Thelma & Louise landed in theaters like a depth charge on May 24th, 1991. The shock waves rippled out for weeks, months, even years. Watching the movie proved a profoundly riveting and personal experience for the American audience. It was entertained, but also electrified.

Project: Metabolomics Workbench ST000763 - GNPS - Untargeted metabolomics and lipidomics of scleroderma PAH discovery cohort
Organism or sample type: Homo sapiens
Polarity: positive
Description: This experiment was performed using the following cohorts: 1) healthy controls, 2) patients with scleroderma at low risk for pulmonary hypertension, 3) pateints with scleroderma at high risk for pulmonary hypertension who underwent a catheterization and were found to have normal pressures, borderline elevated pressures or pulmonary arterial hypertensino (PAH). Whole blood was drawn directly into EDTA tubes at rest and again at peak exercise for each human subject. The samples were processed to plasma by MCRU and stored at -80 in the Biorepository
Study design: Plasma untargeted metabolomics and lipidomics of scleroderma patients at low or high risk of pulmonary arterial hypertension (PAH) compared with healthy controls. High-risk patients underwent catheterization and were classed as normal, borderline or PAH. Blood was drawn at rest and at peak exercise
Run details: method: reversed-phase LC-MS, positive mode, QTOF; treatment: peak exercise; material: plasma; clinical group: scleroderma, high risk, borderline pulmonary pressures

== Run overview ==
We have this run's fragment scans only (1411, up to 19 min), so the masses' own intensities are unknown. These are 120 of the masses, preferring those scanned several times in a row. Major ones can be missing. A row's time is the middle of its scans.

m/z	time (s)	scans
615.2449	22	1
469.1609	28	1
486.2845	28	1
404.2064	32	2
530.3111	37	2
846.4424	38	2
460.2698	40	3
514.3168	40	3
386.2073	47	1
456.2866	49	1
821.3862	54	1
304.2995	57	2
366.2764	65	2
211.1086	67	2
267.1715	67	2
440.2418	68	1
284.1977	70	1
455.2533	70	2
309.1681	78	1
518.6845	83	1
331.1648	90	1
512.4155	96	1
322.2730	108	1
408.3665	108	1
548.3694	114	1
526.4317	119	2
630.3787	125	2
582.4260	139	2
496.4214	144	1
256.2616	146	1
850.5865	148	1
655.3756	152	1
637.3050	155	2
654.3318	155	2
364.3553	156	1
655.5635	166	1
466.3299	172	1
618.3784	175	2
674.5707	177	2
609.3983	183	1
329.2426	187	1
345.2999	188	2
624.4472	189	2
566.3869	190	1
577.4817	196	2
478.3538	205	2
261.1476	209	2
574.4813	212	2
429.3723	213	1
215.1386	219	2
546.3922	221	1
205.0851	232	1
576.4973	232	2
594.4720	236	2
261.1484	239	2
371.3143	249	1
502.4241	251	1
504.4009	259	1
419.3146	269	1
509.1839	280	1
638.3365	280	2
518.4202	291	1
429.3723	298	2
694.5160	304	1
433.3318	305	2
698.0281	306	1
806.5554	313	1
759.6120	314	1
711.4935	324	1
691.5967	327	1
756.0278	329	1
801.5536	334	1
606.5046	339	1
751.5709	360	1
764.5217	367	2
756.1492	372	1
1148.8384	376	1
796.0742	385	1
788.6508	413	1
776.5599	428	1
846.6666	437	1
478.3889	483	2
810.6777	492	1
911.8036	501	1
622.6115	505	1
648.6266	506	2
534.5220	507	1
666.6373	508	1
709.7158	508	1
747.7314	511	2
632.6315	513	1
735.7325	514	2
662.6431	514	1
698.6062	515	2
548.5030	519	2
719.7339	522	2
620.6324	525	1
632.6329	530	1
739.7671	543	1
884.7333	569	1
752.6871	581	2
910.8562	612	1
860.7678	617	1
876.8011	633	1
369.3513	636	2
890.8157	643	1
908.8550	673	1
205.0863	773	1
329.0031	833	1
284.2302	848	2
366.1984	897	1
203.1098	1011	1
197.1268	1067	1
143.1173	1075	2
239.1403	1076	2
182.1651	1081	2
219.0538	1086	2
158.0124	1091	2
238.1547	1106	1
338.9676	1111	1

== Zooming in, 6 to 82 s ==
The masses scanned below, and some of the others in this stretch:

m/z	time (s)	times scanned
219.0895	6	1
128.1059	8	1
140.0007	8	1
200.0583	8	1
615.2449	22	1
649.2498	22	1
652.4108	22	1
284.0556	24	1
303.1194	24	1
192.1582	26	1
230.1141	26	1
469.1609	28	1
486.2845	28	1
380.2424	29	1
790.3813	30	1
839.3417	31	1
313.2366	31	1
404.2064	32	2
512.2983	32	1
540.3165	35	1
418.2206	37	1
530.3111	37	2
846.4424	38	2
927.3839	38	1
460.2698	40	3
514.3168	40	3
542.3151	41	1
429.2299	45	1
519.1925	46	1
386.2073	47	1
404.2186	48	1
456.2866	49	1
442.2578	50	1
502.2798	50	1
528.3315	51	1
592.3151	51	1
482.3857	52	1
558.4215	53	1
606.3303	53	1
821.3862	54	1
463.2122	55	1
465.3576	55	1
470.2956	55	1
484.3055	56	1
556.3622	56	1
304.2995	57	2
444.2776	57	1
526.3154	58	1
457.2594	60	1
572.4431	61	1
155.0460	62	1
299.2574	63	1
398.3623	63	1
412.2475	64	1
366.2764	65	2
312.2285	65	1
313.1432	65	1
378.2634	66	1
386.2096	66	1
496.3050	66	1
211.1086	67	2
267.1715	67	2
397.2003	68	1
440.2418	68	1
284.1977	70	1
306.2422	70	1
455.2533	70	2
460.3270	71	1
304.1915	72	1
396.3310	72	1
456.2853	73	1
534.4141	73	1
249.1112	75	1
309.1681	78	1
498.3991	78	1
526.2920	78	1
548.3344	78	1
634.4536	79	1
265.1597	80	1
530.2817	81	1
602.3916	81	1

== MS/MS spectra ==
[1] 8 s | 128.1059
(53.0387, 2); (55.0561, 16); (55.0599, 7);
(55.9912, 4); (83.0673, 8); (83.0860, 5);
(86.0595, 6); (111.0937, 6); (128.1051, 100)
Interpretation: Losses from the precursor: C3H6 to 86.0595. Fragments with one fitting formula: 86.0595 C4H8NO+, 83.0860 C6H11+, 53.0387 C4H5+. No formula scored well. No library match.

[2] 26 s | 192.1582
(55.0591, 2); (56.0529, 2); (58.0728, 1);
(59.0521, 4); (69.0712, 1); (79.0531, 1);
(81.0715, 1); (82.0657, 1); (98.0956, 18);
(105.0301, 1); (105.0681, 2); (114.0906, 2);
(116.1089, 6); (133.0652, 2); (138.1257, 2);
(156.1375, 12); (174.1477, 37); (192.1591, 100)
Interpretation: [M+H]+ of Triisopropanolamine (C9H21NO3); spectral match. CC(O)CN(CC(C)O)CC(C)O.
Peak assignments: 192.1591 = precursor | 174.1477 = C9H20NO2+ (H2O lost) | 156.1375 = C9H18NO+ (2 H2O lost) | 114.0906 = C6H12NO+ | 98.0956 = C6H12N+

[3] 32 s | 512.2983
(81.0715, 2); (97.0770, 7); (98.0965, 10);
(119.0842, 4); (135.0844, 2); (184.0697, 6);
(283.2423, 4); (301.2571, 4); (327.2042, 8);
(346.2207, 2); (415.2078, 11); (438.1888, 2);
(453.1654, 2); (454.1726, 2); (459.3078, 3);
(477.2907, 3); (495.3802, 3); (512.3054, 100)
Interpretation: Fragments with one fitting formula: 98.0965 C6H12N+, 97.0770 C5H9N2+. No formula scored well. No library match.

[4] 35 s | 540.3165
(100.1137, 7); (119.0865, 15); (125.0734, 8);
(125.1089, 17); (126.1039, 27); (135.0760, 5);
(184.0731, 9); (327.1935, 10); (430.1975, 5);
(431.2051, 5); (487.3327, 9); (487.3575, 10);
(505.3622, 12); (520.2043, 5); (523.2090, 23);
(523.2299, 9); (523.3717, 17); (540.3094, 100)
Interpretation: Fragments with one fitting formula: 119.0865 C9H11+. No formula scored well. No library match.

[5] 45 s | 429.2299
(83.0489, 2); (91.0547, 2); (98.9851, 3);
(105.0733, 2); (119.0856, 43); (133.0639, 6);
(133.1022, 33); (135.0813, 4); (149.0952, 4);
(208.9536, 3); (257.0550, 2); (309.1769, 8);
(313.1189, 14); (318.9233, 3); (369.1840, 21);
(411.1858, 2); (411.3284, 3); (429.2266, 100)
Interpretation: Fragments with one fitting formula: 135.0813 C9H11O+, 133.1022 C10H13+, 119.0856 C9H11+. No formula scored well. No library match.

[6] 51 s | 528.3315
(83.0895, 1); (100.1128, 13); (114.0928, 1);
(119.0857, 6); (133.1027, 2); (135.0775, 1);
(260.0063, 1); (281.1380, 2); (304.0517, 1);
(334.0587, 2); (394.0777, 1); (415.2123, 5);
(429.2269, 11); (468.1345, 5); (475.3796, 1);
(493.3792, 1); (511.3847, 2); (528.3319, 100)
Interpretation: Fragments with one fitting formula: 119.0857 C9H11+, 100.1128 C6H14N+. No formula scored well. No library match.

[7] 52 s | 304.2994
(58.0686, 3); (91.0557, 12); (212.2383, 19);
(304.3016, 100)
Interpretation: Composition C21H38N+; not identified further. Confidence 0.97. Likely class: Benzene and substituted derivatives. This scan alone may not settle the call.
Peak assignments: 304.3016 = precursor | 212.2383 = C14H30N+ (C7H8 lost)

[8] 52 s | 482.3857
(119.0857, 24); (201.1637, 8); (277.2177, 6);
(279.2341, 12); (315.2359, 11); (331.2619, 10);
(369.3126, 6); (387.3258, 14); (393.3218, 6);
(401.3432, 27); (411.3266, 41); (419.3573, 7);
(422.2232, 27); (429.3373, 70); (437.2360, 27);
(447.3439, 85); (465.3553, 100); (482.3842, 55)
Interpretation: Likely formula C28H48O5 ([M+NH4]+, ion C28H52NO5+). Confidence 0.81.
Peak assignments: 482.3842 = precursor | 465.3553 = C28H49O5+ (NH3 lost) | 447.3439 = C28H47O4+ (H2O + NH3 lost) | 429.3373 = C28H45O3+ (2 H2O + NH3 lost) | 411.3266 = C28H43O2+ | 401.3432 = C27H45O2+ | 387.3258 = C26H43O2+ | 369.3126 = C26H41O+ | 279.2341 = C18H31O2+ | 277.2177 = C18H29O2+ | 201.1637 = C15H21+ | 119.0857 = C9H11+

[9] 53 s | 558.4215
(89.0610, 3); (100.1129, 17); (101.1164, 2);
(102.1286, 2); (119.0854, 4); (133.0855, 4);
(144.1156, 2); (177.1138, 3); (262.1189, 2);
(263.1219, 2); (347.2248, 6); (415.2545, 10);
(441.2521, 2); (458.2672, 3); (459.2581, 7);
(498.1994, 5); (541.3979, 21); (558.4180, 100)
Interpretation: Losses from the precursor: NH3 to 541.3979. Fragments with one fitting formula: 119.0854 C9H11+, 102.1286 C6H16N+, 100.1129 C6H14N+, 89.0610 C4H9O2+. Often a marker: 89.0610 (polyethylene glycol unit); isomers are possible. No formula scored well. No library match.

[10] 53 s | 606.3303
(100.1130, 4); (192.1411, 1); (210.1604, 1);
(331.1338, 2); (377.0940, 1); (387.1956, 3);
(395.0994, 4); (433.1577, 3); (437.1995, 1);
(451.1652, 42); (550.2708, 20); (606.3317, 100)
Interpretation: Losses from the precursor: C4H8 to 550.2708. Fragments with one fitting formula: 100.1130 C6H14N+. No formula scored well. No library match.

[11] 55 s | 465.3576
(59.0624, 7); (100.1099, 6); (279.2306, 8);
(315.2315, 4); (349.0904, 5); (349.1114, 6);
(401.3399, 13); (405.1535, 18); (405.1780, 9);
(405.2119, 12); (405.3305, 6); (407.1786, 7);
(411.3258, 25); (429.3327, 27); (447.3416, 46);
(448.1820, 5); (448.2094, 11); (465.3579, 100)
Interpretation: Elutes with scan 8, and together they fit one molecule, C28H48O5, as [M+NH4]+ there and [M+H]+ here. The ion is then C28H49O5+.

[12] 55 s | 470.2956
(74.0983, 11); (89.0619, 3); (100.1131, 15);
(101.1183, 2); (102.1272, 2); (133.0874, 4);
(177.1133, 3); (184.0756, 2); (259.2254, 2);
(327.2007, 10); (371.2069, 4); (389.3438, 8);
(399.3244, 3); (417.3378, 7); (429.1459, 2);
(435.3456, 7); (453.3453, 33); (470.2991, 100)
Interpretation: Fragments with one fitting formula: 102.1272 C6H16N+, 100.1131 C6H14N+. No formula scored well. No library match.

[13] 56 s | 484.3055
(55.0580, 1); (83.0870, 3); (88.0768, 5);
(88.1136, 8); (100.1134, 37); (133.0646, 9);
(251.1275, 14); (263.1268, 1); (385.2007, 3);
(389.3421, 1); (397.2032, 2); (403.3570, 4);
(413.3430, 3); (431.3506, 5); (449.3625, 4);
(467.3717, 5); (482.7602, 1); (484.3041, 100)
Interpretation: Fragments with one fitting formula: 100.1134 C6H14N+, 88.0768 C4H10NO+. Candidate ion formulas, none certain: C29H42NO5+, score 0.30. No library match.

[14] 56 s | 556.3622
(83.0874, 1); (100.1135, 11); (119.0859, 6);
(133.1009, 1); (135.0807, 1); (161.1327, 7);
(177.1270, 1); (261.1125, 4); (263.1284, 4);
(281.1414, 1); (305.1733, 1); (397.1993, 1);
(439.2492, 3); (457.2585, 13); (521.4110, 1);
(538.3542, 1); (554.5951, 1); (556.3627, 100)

And divided. The film touched off a catharsis for viewers who identified with the heroines, and a roil of controversy for everyone else. It was possible to encounter couples who actually split up after arguing over whether Louise should have fired that pistol. Feminists debated into the wee hours whether driving off a cliff was a defiant statement of self-determination or a capitulation to the view that the only way for women to win was to lose.